Lawmakers predict defeat for mandatory military service bill

Maggie Hessel-Mial

Del Hansen always knew college was where he wanted to spend his post-high school years.

Military service was something he contemplated but never fully considered because getting an education ranked higher on his priority list.

Hansen, along with other males between the ages of 18 and 22, would not be given this choice if one U.S. representative has his way.

Rep. Nick Smith, R-Mich., introduced a bill Dec. 20 that, if put into law, would mandate every male between 18 and 22 have six months of military training, preferably directly following high school graduation.

Women, though not included in the bill, could volunteer for the six-month training.

“In a state of emergency, how ready are our armed services to respond?” said Joshua Sabin, Smith’s spokesman. “This bill would certainly address getting more people involved, particularly young people.”

Sabin said the bill’s purpose is to encourage a level of volunteerism and pride in the country.

After completing the training, he said, participants would come away “with experience and more knowledge of future endeavors.”

Fellow members of Congress said the legislation will probably never leave the House Armed Services Committee. Some policy-makers don’t think the bill is necessary.

“This is not going to pass,” said Rep. Martin Sabo, D-Minn. “This draft would overload the military and provide more people than it needs. There is no capacity for this kind of training.”

Sabo said he didn’t think a draft was necessary in the war on terrorism and said the draft would be necessary only for an extended ground war.

Adam Peterman, spokesman for Rep. Jim Ramstad, R-Minn., agreed it wasn’t likely the bill would ever see the House floor.

“This is a free country. You choose if you want to participate in military functions,” Peterman said. “There isn’t support in Congress for legislation like this.”

Many University students, who could be greatly affected by this proposed legislation, have said the training would interfere with their education.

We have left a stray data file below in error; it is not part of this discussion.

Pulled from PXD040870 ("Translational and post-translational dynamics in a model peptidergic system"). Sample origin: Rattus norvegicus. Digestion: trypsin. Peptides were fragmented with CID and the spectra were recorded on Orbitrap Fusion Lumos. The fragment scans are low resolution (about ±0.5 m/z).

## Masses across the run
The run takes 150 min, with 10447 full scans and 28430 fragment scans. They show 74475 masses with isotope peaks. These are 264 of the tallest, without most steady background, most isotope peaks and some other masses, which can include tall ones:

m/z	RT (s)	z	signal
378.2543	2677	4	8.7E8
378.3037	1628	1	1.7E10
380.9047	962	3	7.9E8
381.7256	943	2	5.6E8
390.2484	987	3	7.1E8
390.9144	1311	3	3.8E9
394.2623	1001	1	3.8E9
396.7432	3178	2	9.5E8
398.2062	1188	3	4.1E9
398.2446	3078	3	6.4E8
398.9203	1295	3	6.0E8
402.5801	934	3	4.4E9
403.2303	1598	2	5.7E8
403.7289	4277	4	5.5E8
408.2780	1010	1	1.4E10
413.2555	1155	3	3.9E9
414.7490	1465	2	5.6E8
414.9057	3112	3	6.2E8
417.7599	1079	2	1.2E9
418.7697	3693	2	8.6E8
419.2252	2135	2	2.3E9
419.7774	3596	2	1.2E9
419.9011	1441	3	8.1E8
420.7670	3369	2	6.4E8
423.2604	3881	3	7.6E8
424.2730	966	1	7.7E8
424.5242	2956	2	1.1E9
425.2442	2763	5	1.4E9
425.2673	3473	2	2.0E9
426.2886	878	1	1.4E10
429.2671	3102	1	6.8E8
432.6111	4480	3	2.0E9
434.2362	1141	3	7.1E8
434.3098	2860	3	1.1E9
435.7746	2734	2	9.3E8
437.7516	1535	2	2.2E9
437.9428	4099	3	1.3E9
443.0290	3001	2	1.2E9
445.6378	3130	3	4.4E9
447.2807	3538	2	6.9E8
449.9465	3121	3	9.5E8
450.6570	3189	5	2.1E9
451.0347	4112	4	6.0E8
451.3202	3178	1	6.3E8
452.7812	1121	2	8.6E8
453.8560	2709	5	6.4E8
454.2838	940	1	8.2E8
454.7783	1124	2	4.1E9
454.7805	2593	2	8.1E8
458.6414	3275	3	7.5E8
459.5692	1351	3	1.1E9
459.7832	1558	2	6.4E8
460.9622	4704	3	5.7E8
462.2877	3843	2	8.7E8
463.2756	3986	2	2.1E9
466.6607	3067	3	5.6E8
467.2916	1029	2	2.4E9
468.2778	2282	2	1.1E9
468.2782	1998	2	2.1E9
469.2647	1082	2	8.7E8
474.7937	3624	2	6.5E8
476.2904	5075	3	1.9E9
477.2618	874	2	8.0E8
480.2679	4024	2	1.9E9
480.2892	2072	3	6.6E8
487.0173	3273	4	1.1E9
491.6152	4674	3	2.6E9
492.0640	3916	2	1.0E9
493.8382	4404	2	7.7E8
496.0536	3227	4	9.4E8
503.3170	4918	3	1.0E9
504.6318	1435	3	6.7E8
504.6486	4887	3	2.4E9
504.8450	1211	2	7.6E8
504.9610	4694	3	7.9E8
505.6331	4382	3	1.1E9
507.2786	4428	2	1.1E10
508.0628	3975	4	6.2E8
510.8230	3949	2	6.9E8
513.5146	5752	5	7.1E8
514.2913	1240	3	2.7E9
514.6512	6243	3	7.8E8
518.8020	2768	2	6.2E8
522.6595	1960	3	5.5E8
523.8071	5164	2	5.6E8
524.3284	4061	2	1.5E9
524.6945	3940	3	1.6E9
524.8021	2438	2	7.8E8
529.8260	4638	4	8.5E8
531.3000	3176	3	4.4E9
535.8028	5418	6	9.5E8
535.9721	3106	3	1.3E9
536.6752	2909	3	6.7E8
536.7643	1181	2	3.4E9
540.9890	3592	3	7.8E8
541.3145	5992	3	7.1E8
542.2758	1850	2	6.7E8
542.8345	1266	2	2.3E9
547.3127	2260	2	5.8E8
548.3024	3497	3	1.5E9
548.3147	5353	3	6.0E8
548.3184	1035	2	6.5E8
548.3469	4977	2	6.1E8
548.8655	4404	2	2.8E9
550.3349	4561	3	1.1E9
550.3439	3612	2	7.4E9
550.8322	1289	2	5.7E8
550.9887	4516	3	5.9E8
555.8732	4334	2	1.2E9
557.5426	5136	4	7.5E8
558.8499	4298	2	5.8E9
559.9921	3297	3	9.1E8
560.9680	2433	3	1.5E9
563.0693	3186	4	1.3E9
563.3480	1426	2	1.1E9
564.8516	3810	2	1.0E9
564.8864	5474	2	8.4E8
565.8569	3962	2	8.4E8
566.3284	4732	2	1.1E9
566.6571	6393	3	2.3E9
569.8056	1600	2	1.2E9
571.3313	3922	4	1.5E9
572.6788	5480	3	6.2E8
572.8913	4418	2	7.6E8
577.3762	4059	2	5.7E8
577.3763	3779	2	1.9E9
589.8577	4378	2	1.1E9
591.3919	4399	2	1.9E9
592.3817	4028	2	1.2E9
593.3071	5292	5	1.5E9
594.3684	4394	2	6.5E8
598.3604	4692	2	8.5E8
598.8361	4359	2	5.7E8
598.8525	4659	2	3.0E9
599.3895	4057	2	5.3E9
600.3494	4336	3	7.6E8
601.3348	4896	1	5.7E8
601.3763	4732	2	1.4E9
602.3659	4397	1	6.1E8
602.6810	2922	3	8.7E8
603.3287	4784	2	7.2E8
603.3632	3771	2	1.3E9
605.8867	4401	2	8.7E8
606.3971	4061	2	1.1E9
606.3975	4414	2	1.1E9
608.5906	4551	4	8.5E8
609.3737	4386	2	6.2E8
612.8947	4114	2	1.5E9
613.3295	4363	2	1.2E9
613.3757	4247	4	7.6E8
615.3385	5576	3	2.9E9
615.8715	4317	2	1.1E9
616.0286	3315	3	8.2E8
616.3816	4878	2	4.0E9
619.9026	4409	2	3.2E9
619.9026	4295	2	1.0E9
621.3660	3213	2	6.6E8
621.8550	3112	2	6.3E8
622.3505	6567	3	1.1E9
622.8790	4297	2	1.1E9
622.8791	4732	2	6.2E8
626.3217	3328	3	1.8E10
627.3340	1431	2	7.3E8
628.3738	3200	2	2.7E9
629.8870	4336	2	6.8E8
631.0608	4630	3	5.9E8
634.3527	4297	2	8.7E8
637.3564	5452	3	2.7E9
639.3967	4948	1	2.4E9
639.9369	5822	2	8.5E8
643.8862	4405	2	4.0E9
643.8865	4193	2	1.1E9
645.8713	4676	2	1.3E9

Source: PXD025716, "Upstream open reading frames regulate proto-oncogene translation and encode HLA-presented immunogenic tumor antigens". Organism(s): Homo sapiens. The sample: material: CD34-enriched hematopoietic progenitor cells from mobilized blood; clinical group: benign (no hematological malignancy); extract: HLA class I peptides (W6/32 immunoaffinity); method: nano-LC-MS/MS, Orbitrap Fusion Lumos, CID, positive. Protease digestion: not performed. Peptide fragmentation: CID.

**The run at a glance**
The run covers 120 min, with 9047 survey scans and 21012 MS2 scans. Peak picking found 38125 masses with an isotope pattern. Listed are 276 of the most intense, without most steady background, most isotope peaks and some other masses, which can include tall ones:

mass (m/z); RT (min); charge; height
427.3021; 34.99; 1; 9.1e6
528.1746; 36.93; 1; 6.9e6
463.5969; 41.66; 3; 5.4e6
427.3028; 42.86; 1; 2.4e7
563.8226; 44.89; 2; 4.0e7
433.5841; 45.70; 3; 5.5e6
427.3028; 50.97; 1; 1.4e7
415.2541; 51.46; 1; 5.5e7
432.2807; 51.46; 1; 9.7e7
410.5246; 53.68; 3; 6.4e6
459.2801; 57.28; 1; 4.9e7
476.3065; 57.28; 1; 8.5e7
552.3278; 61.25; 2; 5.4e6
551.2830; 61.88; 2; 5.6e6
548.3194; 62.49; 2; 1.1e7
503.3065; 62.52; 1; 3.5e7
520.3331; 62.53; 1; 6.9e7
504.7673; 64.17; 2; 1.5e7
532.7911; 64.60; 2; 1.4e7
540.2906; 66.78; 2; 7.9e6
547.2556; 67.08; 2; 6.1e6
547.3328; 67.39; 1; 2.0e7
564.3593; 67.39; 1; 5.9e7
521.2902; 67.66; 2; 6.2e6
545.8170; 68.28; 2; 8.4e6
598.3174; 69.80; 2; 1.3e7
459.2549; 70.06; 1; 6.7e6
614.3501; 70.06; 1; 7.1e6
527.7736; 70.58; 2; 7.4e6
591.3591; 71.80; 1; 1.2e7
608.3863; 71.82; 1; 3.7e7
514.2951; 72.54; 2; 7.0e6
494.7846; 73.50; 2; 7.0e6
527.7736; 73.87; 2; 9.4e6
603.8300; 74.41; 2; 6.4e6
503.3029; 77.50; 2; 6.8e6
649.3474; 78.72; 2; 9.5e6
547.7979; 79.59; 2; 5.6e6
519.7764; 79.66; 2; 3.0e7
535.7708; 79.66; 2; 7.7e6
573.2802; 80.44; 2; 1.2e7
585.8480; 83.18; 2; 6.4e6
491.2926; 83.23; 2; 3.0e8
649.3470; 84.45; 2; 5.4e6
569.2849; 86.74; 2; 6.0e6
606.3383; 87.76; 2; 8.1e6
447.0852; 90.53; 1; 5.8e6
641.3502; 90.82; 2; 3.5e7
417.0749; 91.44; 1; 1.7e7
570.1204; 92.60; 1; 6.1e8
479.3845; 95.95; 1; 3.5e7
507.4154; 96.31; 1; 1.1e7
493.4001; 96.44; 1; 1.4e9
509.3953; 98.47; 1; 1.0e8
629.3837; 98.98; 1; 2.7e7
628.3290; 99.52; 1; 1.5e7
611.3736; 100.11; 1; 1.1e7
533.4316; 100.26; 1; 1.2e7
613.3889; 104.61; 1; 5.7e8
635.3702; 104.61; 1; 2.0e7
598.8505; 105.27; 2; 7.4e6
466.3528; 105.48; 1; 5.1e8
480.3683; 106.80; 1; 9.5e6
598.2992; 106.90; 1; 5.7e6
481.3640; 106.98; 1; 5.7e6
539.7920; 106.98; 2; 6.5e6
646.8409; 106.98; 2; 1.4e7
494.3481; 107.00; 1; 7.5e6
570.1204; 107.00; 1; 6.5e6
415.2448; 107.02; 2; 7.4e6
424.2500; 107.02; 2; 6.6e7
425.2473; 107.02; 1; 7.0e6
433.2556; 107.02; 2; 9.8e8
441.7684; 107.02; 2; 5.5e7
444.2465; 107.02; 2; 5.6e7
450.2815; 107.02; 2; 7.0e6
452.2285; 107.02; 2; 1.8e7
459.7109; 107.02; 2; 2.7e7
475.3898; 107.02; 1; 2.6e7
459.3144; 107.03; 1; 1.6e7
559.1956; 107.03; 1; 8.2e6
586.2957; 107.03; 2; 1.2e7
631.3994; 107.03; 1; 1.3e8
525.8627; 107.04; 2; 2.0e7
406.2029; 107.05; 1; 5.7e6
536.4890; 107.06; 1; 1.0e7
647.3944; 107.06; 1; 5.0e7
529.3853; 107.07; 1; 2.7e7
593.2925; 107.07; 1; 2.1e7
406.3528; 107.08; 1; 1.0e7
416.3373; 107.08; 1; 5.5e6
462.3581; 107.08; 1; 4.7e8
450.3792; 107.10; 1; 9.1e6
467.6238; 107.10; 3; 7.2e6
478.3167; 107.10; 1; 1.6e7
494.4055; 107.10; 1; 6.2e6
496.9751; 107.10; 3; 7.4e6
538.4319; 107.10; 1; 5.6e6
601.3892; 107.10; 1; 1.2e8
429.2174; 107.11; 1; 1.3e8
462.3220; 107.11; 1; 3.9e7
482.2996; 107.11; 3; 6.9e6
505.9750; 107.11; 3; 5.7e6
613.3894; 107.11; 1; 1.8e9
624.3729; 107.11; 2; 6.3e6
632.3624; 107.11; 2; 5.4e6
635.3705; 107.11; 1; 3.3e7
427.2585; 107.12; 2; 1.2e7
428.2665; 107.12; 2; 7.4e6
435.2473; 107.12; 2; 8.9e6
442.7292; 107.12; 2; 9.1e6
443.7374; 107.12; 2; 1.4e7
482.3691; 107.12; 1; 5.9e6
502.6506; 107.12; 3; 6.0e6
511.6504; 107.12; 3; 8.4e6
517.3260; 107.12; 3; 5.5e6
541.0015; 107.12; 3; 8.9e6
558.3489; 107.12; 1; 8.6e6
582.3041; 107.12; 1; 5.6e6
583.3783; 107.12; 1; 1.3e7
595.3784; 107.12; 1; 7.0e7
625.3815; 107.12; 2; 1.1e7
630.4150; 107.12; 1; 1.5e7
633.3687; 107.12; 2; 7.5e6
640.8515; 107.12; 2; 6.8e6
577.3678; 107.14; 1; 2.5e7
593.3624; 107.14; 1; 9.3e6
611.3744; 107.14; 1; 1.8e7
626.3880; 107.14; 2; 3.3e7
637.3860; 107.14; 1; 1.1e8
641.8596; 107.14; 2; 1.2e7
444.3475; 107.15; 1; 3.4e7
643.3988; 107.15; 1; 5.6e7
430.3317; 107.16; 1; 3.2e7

Hansen said if he were forced to train, it would turn him off from the military.

“It would force me to take six months out of my life,” Hansen said.

The gender differences in the bill have also turned some students against the idea of military training.

Jennifer Kolenda, a civil engineering senior, said she didn’t think the training draft was necessary, but if it were she said it should mandate training for both males and females.

“I don’t think it’s fair. There are many women in the military today,” Kolenda said. “If they do it for men they should do it for women too.”

However, some students say a life in the armed forces is a good way to learn about life and pay for college.

Jason Murphy, a cadet in the Army ROTC program at the University, said the military has taught him a lot about himself and about other people.

“It means a lot to me,” Murphy said.

But he said he thinks the volunteer military is a good system because the people involved want to be there.

“The soldiers that I relate with are all there because we signed up for it,” Murphy said. “There is a level of professionalism and commitment there.”

Despite students’ concerns, duty to one’s country does have an impact on students’ views on the draft.

Kolenda said it might be a good learning experience to be in the military.

“I think it’s good to get a sense as to what’s going on,” she said. “The training would be good to see how serious war really is.”

Hansen said if his country called him to participate in defense he would do so.

“It’s the last thing I would want to do,” Hansen said. “But if I were drafted I would stand up and do my duty.”